As soon as I cracked open the door, the dog bolted inside and began sniffing all over the place. He paid little attention to me or to Roscoe. It was like he already knew us and just needed to check out his new home. I went outside with Roscoe. The new lab followed us. He wore a faded red collar but no tags. Grey hairs were starting to develop through the shiny brown fur on his chin and neck . I guessed he was about six years old.
I checked the two gates leading into the backyard. They were both shut. The back fence is only four feet tall. He could easily have jumped that. But I’ve never known a dog to give up the freedom of a wide open greenbelt to jump into a yard. Then I thought about the chickens (we raise chickens in our backyard for the eggs). Their smell probably lured him in. Just as I was thinking that, the dog stopped trying to play with Roscoe and froze. He had just discovered the chickens. He ran up to investigate them through the wire of the coop run. If it wasn’t the chickens, then why did he just happen to appear in our yard less than 48 hours after we put down our own chocolate lab?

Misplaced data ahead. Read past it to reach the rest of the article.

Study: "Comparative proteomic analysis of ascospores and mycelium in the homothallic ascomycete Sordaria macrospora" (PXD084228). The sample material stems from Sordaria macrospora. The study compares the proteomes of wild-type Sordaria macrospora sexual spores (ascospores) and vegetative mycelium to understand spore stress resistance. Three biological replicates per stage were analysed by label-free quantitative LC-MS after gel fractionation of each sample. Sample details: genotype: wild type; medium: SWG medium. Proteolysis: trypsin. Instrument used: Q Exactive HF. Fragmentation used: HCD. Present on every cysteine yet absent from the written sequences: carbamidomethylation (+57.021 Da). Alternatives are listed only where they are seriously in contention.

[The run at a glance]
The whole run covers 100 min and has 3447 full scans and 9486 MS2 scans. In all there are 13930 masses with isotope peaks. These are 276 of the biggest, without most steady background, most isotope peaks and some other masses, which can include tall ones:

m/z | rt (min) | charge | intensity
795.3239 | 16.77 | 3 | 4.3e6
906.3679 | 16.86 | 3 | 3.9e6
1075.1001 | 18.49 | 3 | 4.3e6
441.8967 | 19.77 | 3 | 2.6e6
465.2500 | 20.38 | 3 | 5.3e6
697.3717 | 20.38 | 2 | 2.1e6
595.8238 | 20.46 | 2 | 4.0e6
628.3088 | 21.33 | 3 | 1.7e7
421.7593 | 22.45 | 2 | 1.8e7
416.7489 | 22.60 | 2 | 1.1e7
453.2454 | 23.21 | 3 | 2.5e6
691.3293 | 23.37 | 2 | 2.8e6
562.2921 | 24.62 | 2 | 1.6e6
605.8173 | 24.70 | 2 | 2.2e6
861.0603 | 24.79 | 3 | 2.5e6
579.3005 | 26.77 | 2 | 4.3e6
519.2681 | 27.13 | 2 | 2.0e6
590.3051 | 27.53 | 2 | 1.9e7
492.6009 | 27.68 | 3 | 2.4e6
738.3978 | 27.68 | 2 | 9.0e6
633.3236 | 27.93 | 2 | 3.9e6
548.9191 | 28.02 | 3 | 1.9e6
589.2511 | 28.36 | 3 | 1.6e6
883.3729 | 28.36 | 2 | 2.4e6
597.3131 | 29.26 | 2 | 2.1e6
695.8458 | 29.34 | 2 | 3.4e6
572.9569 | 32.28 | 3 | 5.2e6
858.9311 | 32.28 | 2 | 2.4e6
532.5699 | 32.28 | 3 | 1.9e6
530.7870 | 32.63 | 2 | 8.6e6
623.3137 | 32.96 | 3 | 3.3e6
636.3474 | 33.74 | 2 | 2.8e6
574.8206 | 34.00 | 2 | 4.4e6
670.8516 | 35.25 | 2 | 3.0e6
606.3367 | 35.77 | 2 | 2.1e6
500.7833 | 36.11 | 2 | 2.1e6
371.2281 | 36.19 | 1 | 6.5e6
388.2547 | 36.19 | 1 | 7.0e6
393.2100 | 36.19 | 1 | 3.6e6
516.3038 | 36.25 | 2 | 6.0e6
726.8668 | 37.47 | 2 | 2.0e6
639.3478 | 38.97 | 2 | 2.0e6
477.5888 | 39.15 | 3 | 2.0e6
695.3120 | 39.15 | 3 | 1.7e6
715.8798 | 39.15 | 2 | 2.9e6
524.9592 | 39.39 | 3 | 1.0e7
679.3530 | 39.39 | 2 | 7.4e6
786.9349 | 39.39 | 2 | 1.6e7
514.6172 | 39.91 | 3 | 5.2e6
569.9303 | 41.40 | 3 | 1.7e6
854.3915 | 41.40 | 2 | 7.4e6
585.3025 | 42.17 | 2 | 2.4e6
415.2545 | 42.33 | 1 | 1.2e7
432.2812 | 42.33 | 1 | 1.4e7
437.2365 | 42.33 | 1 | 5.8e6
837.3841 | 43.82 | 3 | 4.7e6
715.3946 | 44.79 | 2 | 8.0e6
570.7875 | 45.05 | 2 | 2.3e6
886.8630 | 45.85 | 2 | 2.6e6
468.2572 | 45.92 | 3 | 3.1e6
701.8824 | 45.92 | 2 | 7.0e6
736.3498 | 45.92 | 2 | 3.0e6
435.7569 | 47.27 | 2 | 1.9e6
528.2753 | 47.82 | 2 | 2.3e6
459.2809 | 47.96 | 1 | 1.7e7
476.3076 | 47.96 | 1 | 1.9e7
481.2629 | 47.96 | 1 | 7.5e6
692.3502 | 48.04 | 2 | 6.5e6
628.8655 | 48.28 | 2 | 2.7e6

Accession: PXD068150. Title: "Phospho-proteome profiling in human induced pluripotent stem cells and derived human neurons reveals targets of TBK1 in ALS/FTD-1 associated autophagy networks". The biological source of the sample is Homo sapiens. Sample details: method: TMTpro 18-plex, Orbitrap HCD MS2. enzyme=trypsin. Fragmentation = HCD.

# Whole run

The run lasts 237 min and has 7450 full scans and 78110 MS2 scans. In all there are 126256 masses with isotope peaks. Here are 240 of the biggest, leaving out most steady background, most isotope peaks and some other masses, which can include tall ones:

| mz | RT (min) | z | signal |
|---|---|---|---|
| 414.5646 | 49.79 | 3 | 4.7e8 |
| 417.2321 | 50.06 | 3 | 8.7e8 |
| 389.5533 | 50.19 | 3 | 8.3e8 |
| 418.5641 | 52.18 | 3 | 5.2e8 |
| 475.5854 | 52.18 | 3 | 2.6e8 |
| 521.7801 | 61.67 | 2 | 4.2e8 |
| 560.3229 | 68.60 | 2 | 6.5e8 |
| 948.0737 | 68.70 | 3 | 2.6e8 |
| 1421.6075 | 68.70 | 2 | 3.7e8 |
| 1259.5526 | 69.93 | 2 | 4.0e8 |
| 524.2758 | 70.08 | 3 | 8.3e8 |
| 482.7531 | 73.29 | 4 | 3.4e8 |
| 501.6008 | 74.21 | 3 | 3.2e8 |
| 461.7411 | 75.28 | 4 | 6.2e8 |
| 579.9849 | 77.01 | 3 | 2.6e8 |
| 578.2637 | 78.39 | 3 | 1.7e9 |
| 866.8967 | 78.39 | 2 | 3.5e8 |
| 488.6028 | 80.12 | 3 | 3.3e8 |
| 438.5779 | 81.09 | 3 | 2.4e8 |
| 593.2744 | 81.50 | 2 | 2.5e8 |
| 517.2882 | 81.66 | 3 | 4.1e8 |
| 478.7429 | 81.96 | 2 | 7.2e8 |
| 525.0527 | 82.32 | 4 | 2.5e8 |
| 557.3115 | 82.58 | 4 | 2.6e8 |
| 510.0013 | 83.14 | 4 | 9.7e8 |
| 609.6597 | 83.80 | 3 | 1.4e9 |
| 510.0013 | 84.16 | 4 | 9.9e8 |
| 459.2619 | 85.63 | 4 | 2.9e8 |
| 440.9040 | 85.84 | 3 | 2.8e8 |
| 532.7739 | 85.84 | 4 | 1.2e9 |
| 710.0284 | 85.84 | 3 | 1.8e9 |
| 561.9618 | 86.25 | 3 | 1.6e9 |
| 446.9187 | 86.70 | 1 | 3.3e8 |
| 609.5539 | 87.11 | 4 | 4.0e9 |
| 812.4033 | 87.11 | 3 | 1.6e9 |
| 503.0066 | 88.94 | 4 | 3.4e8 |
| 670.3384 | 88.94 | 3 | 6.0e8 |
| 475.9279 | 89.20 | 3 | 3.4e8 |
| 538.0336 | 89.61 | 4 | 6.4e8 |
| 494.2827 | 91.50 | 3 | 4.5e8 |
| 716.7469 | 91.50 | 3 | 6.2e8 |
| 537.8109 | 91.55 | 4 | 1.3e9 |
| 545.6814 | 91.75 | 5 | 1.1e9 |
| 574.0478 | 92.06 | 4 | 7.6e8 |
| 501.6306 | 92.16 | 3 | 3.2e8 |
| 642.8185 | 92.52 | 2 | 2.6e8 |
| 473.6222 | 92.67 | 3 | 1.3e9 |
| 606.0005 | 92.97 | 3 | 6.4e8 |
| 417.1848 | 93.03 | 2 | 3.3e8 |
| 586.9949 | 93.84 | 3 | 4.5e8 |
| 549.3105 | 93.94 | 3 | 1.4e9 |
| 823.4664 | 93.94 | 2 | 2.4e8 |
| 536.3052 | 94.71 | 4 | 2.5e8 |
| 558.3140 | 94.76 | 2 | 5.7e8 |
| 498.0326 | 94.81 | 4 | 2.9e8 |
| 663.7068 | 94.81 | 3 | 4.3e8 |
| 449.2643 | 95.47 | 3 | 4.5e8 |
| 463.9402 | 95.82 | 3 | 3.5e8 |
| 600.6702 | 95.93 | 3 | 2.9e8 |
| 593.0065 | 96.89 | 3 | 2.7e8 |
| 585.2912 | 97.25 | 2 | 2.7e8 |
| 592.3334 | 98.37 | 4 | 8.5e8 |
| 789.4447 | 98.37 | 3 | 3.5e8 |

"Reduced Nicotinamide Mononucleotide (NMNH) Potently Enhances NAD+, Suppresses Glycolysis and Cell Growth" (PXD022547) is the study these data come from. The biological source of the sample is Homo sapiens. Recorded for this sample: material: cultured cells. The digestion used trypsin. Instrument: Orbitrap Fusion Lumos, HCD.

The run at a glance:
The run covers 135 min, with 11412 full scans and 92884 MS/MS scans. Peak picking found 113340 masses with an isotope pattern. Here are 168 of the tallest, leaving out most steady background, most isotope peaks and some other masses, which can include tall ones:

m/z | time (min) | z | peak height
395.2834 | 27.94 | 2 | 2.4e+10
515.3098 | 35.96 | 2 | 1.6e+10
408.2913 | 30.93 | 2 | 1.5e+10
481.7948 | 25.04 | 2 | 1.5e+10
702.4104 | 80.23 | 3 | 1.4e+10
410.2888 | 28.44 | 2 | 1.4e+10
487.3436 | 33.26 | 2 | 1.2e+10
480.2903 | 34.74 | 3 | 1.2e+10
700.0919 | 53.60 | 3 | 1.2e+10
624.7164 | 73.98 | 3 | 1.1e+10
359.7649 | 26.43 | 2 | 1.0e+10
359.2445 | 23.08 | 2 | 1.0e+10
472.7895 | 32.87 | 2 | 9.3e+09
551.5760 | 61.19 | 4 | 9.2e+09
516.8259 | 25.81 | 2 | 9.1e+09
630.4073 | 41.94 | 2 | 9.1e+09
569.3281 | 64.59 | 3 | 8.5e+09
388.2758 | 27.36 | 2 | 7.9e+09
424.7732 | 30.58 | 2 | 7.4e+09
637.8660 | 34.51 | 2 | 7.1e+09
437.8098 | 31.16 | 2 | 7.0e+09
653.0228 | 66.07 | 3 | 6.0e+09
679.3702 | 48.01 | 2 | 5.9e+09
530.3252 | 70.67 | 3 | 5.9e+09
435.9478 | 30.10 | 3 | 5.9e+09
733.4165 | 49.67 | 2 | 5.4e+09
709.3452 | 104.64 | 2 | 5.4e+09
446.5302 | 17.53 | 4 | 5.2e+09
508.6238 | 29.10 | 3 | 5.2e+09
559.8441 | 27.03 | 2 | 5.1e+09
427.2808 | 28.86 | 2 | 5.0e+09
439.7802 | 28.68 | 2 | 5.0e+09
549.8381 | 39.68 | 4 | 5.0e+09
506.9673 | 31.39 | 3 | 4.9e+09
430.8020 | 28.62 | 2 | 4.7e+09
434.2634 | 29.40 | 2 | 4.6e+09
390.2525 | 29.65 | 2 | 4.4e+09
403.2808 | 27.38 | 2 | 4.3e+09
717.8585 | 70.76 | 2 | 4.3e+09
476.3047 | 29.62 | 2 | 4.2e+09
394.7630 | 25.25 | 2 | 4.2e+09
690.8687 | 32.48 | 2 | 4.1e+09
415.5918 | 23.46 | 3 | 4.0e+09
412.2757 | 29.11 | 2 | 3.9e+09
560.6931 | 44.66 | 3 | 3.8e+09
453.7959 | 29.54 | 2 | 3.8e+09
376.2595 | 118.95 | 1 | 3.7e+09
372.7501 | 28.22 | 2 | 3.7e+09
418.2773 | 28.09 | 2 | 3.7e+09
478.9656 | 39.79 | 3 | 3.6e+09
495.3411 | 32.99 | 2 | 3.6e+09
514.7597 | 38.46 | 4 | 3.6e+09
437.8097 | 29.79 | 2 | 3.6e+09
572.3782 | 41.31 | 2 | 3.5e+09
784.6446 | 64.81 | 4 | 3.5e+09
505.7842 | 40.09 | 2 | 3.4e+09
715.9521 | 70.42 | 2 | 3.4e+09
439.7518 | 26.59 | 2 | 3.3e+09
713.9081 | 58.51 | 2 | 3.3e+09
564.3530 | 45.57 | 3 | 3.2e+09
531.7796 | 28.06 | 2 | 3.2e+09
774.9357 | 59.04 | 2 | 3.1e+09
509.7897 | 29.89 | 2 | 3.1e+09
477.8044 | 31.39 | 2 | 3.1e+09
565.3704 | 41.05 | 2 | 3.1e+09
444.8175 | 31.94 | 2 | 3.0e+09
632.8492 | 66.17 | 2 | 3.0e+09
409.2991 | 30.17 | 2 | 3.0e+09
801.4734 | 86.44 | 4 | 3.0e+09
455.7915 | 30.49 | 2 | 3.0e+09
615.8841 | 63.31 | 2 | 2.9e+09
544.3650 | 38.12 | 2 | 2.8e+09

I had no answers. Maybe there were no answers. Maybe he was supposed to find this yard, to find me. Except for the sniffing, he didn’t act like a dog in a new place. When I said “come,” he came over to me like I was his master. But he also sat on command. He knew “down” and responded to a whistle. He was trained and therefore belonged to someone. I called the Humane Society to report that I had found a dog. They weren’t open yet, so I left a message.
For the rest of the afternoon, the new dog followed me around the house. When I sat down to work, he laid next to my chair. When I got up to grab a drink, he followed me into the kitchen. When I went outside for a smoke, he sat at the door and watched me through the glass. I introduced him to a tennis ball (big mistake). He dropped it repeatedly at my feet. “You gonna throw this or what?” I heard him think. If I sat down on the floor with him and scratched his ear, he threw his paw over my arm and tried to start a wrestling match. It was like he had been my dog for years, except I didn’t know his name.
What should I name him? A dog needs a name. How about Milo? Yes. That’s a good name. Milo and I could wrestle in the backyard. We could chase the ball in the greenbelt. We could go on walks and hikes in the woods. Milo could curl up next to me in the camping tent. He could lean against my legs as I rubbed his ribs. He could put his head (or a tennis ball) in my lap while I read.